The Opioid Crisis by the Numbers
Dolman Law Group is more than familiar with how medical products like prescription drugs can end up causing severe damage to patients. Our firm specializes in holding negligent pharmaceutical companies and doctors accountable through litigation for clients whose trust was betrayed. Perhaps the most damaging of all the prescription drugs that Dolman Law see’s in cases where patients are injured by their medicine is opioids. The opioid crisis has caused widespread suffering and damage to people not just in Florida but across the entire country. Those that have suffered because of the addiction and overdoses prescription opioids cause may potentially be able to seek compensation through a lawsuit. The figures and statistics regarding opioid prescription overdoses, addiction, deaths, etc. are truly terrifying and are indicative of how dangerous these drugs are.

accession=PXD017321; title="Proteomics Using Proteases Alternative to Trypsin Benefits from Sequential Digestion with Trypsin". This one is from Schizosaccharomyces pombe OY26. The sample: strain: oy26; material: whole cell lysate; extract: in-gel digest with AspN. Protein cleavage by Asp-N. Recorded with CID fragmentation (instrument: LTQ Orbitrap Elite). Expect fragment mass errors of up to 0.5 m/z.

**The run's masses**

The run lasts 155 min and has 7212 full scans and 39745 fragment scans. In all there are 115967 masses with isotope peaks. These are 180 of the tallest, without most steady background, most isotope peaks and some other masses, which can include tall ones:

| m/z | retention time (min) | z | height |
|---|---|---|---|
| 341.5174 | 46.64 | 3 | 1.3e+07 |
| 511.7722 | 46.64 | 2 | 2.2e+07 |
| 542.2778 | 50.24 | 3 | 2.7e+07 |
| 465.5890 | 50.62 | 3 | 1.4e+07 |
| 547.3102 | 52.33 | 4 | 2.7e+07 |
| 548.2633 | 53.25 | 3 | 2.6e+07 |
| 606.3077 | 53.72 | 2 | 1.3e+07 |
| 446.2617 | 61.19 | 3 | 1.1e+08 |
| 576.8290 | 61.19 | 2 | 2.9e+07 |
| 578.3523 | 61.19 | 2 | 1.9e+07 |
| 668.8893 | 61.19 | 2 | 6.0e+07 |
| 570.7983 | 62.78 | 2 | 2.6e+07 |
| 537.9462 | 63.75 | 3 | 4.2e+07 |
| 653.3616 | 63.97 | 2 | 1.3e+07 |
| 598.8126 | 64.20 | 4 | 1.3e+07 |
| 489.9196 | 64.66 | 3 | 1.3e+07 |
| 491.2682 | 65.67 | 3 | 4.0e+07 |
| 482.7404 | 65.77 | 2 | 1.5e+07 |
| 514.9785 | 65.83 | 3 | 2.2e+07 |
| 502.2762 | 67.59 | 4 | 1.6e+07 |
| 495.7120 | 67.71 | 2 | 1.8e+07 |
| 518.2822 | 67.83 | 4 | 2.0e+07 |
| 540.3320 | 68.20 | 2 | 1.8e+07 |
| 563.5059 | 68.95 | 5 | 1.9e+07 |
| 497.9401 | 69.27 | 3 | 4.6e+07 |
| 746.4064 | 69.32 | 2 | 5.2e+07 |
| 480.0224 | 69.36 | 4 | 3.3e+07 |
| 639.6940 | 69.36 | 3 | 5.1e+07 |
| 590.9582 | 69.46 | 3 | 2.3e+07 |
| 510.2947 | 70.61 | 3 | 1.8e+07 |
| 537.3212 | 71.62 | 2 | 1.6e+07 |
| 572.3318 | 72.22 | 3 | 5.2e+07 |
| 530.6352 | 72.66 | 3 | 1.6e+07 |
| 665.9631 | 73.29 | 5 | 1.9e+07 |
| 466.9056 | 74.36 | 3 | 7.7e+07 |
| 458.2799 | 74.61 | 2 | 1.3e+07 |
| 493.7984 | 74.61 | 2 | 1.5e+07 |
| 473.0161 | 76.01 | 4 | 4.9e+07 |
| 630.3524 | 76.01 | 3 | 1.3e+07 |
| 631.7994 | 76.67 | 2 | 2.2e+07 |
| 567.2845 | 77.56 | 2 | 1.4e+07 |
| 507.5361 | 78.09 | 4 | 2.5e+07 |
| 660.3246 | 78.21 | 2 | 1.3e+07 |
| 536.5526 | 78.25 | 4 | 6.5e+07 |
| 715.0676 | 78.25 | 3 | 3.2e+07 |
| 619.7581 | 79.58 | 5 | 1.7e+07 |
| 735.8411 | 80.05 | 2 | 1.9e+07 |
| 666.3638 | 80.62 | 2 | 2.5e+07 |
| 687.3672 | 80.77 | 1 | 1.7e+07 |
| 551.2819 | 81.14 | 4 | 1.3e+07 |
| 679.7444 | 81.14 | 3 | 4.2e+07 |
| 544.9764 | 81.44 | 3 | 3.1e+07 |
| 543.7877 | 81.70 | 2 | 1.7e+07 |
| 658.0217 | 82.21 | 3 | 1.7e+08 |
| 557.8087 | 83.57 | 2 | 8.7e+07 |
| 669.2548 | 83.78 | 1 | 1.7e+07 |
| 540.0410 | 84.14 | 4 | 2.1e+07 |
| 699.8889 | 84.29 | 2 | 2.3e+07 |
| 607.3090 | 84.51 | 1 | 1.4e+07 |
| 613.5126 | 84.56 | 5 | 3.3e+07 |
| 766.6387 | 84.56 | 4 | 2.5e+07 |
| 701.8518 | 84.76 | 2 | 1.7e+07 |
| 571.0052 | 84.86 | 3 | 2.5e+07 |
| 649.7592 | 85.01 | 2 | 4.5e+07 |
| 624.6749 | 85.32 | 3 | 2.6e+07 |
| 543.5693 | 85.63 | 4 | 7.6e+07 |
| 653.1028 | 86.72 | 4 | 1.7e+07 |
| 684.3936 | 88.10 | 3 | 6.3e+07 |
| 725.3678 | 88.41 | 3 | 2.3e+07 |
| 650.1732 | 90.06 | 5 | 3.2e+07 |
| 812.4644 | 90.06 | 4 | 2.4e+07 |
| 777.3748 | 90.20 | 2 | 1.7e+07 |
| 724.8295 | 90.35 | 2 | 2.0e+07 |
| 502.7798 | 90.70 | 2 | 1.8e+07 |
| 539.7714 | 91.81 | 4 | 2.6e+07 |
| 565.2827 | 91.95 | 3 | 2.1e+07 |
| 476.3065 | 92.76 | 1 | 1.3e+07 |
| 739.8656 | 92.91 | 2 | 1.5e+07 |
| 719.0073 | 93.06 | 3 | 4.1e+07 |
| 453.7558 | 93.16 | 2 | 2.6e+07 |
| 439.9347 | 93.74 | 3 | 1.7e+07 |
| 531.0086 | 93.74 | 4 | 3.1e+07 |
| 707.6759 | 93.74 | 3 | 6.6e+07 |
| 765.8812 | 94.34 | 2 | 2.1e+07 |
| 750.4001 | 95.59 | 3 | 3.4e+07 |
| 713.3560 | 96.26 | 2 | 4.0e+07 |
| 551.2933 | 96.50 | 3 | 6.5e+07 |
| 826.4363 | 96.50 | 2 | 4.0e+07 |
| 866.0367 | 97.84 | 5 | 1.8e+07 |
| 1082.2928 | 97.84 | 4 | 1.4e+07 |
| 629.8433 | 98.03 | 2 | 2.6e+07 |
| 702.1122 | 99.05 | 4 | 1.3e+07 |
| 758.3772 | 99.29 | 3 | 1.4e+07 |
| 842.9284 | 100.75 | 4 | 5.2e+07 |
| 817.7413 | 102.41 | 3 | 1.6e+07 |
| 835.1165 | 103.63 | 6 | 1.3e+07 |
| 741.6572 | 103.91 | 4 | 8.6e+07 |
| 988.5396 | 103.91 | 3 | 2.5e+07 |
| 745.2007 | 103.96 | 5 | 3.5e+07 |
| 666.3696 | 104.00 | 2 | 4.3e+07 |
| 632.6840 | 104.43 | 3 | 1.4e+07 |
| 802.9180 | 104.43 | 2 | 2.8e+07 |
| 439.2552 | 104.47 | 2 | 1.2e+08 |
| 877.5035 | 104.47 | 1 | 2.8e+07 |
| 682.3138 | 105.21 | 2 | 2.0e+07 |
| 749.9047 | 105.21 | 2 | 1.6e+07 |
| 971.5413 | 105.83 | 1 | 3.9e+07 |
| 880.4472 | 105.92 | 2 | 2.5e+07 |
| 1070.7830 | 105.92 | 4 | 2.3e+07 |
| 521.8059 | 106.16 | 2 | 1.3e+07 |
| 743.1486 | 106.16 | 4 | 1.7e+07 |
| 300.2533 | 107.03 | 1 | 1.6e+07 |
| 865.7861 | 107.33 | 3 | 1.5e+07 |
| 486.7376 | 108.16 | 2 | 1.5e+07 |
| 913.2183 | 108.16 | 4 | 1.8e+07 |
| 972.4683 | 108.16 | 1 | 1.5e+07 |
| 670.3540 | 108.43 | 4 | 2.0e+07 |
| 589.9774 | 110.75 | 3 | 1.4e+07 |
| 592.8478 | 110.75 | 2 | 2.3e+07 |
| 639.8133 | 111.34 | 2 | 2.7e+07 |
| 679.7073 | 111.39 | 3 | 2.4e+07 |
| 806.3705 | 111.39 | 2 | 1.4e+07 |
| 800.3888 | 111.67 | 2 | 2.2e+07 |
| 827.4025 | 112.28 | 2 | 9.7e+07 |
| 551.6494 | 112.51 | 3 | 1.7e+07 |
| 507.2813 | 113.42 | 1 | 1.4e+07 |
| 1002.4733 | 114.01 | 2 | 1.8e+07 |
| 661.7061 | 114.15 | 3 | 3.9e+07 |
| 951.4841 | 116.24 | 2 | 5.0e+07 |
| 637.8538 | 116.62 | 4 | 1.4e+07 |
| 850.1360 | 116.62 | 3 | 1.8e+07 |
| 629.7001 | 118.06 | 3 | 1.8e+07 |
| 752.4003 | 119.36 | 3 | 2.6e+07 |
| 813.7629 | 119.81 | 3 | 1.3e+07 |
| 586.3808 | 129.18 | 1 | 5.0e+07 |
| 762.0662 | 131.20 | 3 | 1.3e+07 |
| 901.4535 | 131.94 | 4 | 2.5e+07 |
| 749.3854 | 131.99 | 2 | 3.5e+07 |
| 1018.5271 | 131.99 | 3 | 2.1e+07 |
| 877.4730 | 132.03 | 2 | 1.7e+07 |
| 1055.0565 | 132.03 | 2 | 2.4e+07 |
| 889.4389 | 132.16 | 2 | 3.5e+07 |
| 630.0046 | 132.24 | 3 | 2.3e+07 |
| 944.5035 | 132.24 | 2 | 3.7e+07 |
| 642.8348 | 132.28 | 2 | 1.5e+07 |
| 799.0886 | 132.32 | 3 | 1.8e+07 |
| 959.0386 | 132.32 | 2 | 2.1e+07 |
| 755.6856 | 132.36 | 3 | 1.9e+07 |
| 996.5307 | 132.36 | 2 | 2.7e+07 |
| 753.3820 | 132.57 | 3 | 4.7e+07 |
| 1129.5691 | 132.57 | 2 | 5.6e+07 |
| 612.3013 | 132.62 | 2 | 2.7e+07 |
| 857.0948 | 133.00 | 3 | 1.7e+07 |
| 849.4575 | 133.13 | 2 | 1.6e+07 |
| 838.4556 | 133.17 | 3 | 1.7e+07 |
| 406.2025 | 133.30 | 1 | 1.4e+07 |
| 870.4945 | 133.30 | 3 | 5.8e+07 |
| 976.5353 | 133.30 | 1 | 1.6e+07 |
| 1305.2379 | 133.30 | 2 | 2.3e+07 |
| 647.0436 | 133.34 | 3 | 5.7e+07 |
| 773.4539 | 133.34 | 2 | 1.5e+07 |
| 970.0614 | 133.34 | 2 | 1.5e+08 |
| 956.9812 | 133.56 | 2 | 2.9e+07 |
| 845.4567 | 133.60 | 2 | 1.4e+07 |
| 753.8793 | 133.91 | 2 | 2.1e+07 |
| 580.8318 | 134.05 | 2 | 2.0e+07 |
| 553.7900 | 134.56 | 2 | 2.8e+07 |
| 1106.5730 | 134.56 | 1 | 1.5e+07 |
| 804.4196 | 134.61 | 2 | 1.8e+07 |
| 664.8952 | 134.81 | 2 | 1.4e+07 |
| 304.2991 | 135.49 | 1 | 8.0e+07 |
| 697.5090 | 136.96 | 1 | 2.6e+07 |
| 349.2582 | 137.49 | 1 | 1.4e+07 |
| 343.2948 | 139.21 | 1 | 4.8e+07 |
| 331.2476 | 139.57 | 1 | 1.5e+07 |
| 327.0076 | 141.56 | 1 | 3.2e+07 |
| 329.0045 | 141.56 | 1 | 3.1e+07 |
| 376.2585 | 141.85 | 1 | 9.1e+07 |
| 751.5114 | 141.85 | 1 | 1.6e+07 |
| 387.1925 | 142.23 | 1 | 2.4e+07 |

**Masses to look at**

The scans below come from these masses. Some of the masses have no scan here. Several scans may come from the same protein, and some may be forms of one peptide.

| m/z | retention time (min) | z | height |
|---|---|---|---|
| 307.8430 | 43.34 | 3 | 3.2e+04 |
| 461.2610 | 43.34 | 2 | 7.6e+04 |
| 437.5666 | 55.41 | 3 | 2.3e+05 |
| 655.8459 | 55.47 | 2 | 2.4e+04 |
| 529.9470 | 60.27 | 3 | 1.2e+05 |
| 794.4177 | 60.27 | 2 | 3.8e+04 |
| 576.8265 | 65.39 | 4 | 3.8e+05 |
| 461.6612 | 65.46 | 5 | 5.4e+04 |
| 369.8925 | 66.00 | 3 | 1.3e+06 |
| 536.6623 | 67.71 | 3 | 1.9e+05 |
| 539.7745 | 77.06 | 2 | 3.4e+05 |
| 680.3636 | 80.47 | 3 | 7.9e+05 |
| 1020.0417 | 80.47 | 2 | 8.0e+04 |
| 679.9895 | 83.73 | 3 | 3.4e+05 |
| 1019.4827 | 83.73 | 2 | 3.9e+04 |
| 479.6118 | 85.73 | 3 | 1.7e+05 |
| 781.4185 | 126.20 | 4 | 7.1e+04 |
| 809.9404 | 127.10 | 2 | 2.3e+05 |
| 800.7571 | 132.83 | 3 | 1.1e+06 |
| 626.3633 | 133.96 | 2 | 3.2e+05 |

How Many People are Harmed by Prescription Opioids?
According to the Center for Disease Control, more than 232,000 people died in the United States from overdoses involving prescription opioids from 1999 to 2018. In 2018, the rate of death due to prescription opioid overdose was four times the rate in 1999. The rate of death due to opioid prescription overdose in 2018 was around 44 people every single day for a total of 15,000 deaths. These statistics only count death due to prescription opioid death. Many more people died because of overdoses caused by illegal opioids such as heroin and fentanyl that bring the number of deaths caused by opioids in general to 47,600 in 2018 with around 100 people dying every single day because of this kind of drug..
These statistics concern the entire country of which there are several states that are major epicenters of the opioid crisis. Generally, the opioid crisis has been felt in some degree by every state in the country, Florida included. However, the worst of the prescription opioid abuse has occurred in the northeast with the most affected states including West Virginia, Ohio, Maryland, Maine, Massachusetts, Kentucky, Delaware, and Connecticut at least in terms of deaths caused by prescription opioid abuse.